"No, why would I kid?"

"Because, because . . . that's not the point! The point is that, is that . . . that's the stupidest question I've ever heard . . ." Takuya pauses, pondering this. Is it really? What's so stupid about it, anyway? How is this kid supposed to know what's wrong with him? He's not a soldier, is he? If he is, he's a very poor one. No uniform, no weapon, no haunted look of death or determination . . . He just looks like a regular kid. And what's a regular kid doing around here anyway? This is a war zone, isn't it? If he looks hard enough, Takuya could find his troupe wandering around, trying to find all the "regular kids" in order to get them out of here. So how in the world did they miss this one? "Who are you? And what are you doing here?"

"I believe I asked you something first." Takuya just stares until the stranger finally concedes. "My name is Kimura, Kouichi Kimura. My village was blown to smithereens a couple of months back. I've hidden out around the Bridglynn area for quite some time now. It seems to be one of the few places they haven't touched."

"Who's they?"

Kouichi sighs a little, starting to wonder if this stranger will ever really tell him what's wrong. He highly doubts it. "The armies. The perpetrators of war. The destroyers. All of the people who come around and demolish things without a second thought. That's who they are."

"Oh." Takuya digests this new piece of information, ponders it for a moment, and starts to walk away.

"Wait, where are you going?"

"To stop them."

"What?"

Kouichi stands and runs after the soldier, trying vainly to think of something helpful to say. Is there anything that will give him pause? Any word or phrase that will grab him and make him wait? Any . . . anything that will give Kouichi a chance to find out what he wants to know? "Are you sure you want to do that?"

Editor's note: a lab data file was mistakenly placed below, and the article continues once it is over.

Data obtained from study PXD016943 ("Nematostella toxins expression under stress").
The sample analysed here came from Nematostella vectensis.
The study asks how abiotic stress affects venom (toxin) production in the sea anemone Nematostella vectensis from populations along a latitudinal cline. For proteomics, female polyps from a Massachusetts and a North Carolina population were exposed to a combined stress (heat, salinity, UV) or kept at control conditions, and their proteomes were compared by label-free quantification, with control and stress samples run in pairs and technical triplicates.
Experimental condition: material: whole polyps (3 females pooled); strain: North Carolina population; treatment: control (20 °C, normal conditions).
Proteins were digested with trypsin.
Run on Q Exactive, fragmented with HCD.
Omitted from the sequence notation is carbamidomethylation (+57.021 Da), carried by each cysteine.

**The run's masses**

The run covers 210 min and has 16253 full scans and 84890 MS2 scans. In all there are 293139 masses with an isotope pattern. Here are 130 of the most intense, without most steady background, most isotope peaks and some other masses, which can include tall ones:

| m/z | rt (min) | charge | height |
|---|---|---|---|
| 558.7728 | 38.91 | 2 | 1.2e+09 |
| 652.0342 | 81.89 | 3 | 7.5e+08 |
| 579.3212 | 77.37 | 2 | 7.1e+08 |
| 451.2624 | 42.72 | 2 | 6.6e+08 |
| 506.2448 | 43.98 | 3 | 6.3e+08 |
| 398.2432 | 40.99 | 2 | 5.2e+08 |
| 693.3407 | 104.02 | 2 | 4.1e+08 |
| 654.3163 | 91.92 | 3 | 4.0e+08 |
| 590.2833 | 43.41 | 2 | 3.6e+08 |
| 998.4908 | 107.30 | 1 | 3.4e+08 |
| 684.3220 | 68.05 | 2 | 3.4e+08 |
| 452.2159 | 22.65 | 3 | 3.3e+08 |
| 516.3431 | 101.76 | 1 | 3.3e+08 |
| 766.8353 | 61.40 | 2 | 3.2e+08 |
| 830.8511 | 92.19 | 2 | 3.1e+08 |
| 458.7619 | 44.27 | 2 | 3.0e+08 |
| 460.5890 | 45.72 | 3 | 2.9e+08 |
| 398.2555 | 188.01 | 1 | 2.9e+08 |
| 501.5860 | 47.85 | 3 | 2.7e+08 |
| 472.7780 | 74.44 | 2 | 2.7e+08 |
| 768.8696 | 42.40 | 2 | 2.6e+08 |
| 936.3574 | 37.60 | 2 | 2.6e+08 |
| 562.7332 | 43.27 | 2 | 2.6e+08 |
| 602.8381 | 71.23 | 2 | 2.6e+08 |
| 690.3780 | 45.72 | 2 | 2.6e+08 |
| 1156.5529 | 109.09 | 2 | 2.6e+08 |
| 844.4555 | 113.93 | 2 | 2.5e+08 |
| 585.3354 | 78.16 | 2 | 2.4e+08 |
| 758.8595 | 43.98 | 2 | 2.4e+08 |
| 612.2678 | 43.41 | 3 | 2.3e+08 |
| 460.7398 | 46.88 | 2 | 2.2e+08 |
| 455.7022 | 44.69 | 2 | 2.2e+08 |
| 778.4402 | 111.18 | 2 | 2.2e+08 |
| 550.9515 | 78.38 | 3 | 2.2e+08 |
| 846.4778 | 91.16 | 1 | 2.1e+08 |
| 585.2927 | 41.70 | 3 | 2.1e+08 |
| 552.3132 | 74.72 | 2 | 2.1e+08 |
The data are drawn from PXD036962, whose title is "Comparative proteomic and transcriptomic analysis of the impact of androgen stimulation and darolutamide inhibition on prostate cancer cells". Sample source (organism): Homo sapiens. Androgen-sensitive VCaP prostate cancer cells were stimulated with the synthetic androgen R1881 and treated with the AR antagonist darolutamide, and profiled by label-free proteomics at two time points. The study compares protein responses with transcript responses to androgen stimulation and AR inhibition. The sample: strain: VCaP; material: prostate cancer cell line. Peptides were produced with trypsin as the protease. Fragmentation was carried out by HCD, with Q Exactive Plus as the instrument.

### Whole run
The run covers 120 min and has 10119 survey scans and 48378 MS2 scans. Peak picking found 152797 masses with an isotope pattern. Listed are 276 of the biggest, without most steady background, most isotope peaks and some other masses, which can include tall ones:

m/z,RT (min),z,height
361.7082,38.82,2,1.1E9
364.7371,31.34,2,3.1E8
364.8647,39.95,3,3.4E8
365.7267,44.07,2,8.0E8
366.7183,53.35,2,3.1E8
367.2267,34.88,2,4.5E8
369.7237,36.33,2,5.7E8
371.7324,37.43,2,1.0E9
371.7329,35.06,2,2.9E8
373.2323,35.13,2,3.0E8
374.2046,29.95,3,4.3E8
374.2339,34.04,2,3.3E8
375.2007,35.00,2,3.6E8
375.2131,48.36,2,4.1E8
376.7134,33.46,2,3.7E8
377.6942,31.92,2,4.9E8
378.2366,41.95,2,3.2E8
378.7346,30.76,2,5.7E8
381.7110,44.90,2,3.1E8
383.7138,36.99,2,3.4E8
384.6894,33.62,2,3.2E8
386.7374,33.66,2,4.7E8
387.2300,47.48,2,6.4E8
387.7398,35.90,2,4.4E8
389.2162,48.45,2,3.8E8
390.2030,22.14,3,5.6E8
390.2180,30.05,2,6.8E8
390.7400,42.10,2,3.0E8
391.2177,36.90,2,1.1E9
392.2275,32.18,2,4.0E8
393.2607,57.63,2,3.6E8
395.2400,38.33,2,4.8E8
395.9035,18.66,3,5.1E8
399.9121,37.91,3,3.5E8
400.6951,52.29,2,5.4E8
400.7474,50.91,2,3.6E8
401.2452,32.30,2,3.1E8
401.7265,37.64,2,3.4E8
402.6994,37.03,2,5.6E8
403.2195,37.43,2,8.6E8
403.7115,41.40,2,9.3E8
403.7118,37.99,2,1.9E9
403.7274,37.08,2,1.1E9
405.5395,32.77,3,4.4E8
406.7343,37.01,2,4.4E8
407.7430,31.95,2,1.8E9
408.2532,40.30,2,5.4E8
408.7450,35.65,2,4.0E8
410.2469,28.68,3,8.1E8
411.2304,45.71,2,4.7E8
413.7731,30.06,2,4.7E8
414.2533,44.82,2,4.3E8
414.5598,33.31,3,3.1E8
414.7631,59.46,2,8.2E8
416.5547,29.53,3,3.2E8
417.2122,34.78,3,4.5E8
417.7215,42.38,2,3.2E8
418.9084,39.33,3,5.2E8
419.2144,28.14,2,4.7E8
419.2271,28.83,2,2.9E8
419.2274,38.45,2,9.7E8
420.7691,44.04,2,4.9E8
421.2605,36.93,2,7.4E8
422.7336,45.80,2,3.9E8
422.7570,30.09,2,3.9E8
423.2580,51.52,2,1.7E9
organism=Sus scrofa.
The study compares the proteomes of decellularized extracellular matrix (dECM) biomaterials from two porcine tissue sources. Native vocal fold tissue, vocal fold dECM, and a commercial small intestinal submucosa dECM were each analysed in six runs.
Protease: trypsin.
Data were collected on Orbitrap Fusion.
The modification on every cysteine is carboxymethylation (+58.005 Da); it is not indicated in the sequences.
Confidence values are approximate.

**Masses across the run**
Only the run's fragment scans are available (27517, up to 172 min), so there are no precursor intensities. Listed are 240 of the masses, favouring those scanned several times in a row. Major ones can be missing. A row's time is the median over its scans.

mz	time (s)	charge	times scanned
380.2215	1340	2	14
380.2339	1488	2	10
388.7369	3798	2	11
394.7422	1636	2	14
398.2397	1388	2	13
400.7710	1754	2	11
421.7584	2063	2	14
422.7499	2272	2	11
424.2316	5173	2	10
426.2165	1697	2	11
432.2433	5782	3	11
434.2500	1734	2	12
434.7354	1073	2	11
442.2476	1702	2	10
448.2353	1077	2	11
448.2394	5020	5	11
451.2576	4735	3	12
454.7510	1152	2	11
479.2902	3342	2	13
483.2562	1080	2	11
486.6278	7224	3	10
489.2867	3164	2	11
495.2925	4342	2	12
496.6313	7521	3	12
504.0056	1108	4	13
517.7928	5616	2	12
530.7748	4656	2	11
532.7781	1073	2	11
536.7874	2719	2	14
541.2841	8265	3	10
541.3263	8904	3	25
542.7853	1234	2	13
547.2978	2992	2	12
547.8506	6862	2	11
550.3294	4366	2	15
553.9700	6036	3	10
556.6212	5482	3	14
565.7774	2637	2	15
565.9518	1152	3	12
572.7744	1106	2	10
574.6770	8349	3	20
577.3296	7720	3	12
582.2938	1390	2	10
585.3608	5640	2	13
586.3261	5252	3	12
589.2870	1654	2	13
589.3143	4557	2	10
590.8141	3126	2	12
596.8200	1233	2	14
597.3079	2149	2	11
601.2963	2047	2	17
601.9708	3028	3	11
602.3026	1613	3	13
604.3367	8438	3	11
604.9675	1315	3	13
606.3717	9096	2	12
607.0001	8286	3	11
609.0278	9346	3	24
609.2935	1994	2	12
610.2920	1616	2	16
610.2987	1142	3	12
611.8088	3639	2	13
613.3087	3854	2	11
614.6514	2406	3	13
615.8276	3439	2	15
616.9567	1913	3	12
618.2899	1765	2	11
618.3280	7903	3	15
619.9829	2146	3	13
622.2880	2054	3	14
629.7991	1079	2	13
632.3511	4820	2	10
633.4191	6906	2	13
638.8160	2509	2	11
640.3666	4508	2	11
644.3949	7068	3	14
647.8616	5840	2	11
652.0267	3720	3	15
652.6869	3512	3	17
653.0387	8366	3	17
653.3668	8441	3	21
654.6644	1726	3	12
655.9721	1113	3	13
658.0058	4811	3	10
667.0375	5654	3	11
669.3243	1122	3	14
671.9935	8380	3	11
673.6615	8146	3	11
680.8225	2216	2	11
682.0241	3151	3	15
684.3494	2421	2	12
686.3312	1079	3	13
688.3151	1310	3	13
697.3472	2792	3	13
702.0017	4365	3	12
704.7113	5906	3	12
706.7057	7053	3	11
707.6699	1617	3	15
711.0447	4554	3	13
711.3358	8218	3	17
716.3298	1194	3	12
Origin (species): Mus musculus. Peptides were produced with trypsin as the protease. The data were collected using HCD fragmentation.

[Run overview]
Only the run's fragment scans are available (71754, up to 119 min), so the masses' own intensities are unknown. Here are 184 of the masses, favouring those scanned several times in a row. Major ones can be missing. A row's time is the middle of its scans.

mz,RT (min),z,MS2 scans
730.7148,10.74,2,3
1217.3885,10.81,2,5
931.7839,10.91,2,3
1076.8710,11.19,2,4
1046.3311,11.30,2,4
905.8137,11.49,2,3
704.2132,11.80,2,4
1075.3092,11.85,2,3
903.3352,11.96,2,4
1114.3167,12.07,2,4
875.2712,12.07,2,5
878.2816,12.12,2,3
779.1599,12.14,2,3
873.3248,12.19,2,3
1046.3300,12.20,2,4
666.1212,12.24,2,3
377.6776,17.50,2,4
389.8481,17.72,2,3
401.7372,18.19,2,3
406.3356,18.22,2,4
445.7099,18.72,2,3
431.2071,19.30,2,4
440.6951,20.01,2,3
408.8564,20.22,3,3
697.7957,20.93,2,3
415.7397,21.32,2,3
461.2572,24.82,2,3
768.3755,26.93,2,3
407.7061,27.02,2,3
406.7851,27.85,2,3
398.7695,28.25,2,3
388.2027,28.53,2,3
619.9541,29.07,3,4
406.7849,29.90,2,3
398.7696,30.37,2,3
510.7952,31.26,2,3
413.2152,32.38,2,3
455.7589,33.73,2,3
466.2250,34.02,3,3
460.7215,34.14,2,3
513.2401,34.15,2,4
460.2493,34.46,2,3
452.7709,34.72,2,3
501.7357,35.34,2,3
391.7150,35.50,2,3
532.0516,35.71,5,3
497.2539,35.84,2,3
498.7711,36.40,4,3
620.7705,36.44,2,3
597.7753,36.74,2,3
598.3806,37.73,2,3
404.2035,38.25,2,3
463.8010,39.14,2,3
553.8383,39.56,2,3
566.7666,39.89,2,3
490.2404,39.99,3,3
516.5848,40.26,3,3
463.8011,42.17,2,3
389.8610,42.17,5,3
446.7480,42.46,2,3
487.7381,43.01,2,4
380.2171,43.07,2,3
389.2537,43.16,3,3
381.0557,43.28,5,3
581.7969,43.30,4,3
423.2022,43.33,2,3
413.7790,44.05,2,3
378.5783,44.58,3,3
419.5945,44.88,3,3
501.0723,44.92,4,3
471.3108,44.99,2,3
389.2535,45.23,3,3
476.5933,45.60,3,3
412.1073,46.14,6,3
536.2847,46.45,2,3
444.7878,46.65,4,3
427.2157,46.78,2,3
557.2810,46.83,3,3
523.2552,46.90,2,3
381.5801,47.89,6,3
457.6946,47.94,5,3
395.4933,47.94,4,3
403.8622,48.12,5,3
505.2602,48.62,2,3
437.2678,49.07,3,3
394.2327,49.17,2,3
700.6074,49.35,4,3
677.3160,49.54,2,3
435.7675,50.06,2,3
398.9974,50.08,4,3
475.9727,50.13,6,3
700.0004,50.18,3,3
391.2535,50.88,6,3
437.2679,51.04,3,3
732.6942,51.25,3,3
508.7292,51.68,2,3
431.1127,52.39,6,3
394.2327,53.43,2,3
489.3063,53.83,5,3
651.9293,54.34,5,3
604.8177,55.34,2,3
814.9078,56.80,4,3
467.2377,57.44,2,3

"Of course. It's wrong of them to go around destroying peaceful little villages like that."

"But-don't! Oh . . ."

"Do you not want me to stop them?" Takuya turns slowly and gazes into the young man's dark eyes. They're impossible to read. Here is all the pain and loss he'd expected to see. Here lies the haunting realization that a war is on, and it doesn't just affect the soldiers or their families back home. It affects everyone.

'Someday we're all going to go home, and we're not going to like ourselves much anymore.' Who had said that to him? Kouji tried to remember, but couldn't. It seemed like so long ago, when life had been so normal and he hadn't yet been forced to kill anyone. Back when he'd been enthusiastic about the coming war. Imagine that. Enthusiastic about war. Could that have really happened? Was it really real? Had any of the time he spent in that base preparing for war been anything more than a dream? 'Someday we're all going to go home . . .' Who had said that? He knew it would haunt him for weeks to come, creeping up on him in the quiet moments just before sleep prevailed, or right before he pulled the trigger in some important battle. Maybe it would catch him at dinner, while he ate his poor rations and watched his fellows eat the meat and bread he'd stolen for them. Or maybe, just maybe, it would catch him in the act of stealing, and he would be caught and thrown into jail, or worse. Far worse. He didn't want to know what the Generals could do to him if caught in a sour mood, which they undoubtedly would be if they found that he was the one who'd been stealing their food that last couple of months. They might tear him to pieces and eat him for dinner. He imagined himself on their long wooden table as sleep slowly overtook him in those chilly hours just before dawn.